There's one pack member who's going to howl more courageously: the alpha male. The alpha male is the pack's dominant male and the pups ' dad. He's most probable to hurl a stranger — often with conflict on his mind— and even approach him. One sign of this aggression can be heard in his voice; as he approaches a stranger, his howls become lower-pitched and coarser in tone. Reducing a vocalization's pitch is an almost universal indication of growing mammalian aggressiveness, and it may sound quite impressive in wolves.


This conduct points to the second primary purpose of howling: to help keep the rival packs apart. When one pack howls, there may be others nearby to answer.  All the wolves understand the place of each other very rapidly. Packs can keep their neighbors at bay by advertising their presence and prevent running into them accidentally.

But it is difficult to use howling in spacing. If one pack hurls, its position is now known to all its neighbors (within range of course). What if they decide to remain silent, pick up and attack the howlers? Deliberate attacks were seen from one pack to another, so advertising costs for your location are incurred. These hazards must be balanced with advantages. An instance of this trade-off is sometimes seen in winter, when packs travel nomadically within their regions (or even outside them). A pack sitting on a newly killed prey, especially if a stranger howl nearby, is likely to stake his claim and howl. The wolves become less invested in the site as time passes and the kill is eaten and are less likely to respond. They may eventually react to the howling of a stranger by quietly moving away.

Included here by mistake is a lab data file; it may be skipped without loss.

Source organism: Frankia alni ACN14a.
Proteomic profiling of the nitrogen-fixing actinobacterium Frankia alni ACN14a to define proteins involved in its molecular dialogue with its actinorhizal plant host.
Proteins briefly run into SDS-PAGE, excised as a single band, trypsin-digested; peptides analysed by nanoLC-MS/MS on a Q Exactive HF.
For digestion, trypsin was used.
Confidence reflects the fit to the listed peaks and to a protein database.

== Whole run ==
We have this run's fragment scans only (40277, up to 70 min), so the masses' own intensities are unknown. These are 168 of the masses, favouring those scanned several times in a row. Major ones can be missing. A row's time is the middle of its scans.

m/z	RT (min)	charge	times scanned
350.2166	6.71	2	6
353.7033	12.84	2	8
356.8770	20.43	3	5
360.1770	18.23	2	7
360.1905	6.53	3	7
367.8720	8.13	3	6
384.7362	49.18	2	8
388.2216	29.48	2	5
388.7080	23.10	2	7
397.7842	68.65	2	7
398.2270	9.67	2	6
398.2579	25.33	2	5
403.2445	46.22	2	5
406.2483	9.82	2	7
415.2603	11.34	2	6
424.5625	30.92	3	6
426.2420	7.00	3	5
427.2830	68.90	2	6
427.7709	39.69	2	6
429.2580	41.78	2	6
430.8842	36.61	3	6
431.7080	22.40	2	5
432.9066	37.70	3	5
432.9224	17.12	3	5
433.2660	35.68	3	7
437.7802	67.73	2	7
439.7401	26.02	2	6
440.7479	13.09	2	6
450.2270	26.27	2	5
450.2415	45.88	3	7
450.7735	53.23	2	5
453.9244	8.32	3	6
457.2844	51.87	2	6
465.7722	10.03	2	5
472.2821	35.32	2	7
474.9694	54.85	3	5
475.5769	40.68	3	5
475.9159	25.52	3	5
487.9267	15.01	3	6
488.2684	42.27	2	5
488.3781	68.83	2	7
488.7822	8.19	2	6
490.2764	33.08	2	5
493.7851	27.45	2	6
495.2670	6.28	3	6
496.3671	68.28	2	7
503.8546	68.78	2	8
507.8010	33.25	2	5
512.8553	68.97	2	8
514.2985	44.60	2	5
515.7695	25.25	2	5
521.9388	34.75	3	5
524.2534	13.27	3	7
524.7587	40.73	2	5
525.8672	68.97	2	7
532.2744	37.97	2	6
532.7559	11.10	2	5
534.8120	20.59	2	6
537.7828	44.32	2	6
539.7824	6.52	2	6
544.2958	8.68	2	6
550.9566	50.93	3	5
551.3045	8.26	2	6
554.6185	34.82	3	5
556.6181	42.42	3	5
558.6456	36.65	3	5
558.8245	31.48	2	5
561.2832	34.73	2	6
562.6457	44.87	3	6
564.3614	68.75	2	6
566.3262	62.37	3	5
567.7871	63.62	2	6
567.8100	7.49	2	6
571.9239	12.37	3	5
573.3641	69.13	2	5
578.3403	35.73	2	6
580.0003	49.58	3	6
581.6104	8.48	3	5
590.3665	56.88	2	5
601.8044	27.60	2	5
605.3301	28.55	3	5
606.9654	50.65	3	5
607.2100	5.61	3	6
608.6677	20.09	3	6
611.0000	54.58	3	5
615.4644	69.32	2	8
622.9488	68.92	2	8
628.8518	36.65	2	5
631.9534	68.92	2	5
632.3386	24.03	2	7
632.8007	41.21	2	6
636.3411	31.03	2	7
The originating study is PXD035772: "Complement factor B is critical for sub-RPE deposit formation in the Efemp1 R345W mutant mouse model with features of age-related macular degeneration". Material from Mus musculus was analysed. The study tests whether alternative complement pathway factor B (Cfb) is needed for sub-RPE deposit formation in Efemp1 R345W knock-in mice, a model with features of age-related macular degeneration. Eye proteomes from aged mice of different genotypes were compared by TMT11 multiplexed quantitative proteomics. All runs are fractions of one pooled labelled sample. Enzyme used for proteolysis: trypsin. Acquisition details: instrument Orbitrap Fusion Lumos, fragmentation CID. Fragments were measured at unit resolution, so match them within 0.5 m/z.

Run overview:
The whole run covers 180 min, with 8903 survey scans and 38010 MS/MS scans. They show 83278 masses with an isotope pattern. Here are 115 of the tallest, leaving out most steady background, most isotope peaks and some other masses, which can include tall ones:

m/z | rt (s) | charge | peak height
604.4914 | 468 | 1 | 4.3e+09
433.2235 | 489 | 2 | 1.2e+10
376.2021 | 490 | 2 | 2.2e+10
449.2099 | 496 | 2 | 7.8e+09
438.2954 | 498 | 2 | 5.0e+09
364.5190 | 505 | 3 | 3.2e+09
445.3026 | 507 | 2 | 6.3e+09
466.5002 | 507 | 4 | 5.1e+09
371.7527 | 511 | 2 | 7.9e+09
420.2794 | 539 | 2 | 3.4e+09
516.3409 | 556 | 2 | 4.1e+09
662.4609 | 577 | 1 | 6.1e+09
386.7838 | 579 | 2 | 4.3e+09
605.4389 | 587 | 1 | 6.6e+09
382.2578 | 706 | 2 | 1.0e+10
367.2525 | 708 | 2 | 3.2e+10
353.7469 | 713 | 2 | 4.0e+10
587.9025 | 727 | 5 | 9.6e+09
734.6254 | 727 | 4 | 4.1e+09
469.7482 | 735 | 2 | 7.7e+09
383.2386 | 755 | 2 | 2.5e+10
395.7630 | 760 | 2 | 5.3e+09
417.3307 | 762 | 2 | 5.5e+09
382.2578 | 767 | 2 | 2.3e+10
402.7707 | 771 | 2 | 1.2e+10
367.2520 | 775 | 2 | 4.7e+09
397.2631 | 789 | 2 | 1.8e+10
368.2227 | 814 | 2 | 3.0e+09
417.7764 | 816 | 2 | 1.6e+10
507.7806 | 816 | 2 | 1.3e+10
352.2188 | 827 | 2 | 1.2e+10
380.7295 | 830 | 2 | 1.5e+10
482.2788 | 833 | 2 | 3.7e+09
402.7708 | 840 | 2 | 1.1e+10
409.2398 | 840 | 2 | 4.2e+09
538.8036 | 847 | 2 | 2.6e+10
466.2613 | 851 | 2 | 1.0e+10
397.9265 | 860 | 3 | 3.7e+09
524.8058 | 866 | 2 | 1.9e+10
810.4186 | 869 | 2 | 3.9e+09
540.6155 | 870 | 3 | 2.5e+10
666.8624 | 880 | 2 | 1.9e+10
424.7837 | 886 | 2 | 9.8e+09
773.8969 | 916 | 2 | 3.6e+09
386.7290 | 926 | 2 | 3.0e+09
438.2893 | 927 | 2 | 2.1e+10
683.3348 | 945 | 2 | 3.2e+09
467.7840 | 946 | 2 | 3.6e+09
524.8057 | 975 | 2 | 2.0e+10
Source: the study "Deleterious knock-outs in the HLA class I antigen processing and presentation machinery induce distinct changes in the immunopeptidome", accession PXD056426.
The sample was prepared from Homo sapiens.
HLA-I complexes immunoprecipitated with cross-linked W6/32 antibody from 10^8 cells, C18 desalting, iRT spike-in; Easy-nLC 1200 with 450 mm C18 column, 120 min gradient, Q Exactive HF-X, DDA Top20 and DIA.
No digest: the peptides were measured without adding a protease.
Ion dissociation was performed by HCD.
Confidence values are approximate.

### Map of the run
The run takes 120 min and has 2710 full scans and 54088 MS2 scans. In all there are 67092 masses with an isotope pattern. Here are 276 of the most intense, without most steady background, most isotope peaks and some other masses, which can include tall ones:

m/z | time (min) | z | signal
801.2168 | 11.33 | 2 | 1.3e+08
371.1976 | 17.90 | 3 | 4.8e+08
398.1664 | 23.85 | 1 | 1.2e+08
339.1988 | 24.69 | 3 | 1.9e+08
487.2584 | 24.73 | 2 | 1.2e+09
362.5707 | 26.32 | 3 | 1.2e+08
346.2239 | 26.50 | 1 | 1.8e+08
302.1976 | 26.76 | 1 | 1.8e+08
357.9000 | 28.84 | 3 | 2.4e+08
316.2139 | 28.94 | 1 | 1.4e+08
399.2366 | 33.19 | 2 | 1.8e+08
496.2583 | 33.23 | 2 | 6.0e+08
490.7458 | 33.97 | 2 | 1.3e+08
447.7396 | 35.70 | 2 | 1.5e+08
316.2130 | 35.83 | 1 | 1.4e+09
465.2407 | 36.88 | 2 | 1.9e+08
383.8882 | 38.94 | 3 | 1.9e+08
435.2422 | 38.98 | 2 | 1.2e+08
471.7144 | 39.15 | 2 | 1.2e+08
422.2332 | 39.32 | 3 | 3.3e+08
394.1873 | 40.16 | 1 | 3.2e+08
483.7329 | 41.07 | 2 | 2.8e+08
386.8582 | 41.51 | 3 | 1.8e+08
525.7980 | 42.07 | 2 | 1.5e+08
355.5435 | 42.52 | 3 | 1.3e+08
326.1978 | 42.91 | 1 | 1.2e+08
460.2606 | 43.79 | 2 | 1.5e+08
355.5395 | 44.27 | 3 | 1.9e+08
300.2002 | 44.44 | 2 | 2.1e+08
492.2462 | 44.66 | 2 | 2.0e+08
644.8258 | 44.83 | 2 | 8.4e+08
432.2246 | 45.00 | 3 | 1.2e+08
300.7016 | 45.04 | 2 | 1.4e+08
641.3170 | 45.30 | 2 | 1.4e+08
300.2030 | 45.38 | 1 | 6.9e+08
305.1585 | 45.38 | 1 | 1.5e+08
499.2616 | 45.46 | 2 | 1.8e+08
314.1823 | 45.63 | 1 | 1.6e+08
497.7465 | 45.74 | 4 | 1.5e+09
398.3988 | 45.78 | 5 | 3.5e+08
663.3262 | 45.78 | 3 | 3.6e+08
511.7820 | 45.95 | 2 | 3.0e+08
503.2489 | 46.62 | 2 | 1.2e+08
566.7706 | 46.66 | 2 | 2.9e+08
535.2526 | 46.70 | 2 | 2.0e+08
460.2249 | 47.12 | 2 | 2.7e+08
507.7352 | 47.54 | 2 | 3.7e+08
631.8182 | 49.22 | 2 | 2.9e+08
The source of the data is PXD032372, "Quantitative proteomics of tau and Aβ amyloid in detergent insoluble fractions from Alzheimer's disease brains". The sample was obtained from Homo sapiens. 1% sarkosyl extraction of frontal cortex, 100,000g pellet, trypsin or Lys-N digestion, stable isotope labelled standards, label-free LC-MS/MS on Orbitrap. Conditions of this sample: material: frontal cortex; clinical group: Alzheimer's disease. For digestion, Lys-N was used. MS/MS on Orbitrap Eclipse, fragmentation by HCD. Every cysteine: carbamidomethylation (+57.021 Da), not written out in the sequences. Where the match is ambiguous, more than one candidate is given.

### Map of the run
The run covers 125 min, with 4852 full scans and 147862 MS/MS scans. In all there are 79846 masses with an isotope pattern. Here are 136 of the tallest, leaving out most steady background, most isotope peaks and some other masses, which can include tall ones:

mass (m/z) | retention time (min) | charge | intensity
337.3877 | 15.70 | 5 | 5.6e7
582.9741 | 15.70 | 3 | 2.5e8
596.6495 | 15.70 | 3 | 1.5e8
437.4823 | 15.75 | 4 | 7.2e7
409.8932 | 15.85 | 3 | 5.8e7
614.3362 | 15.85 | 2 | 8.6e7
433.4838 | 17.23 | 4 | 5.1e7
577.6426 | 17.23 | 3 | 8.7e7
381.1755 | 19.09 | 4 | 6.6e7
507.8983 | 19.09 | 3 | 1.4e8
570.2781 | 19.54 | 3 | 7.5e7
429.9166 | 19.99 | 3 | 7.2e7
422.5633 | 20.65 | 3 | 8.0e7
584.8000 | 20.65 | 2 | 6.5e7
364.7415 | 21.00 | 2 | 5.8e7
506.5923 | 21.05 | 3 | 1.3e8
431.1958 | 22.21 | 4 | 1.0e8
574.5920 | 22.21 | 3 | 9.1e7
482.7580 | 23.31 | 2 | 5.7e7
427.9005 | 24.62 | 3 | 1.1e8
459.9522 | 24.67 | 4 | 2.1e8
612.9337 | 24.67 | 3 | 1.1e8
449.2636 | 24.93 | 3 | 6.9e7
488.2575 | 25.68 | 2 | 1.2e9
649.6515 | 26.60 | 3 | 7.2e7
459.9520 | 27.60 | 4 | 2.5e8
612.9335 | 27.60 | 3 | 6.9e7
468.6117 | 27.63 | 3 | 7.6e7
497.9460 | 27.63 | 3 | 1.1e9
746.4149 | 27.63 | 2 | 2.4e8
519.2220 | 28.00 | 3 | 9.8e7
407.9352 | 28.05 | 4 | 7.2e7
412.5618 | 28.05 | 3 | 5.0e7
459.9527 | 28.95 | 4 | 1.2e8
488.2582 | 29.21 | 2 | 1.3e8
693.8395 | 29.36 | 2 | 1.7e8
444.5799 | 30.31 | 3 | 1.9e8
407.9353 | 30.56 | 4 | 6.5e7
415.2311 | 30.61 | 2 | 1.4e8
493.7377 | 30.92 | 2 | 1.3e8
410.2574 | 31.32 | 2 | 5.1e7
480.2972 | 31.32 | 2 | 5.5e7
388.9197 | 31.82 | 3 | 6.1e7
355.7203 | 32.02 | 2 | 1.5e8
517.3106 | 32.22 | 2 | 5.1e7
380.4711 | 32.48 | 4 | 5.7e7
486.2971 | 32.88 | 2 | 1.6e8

When two packs meet, the result is generally determined by their relative size. Small packs are therefore often quite hesitant to hurl and attract attention to themselves, whereas big packs are quick to howl.  But about their size, packs can fib with each other.

They frequently participate in behaviors intended to exaggerate their size when animals compete. Wolves stand tall, lift their hackles, ears and tails, and generate low, threatening howls, all to persuade their adversary that the best choice is to withdraw from this "big, bad wolves." Most confrontations therefore require a great deal of bluff and very little bloodshed. Similarly, it is more probable that packs that can exaggerate their figures will maintain their neighbors at bay. This kind of deception is well adapted to the structure of a pack or chorus chant.


Wolves howling in a chorus use wavering or modulated howls instead of using howls with a single pure tone. The fast pitch changes make it hard to follow the howls of one individual when several others are hurling at the same time. Moreover, as the sound moves through the setting, it reflects and disperses trees, ridges, rock cliffs and valleys. Competitive packs therefore hear a very complicated combination of direct sound and echoes. If the howls are quickly enough modulated, two wolves might sound like four or more. He reached the couple of wolves a short time later that made all the noise! This phenomenon, called the Beau Geste Effect, may create sufficient uncertainty to render estimates of size not only unreliable, but possibly deadly, if a pack underestimates the size of its competitor and approach.

So wolves are howling to discover their friends and maintain their neighbors at bay. Popular imagination has long kept them to howl at the moon as well, but there is no proof that this is so. Wolves may be more active on moonlit occasions when they see better, or we may hear them more frequently on such occasions because we feel more comfortable trampling in the light of a full moon, but a wolf howling on the moon would be wasting his breath.

Source: The Mystery of Dark Wolves


1 Response


July 30, 2019

That was a very informative and educational article most all of it i did not even know i aprieciate it thanks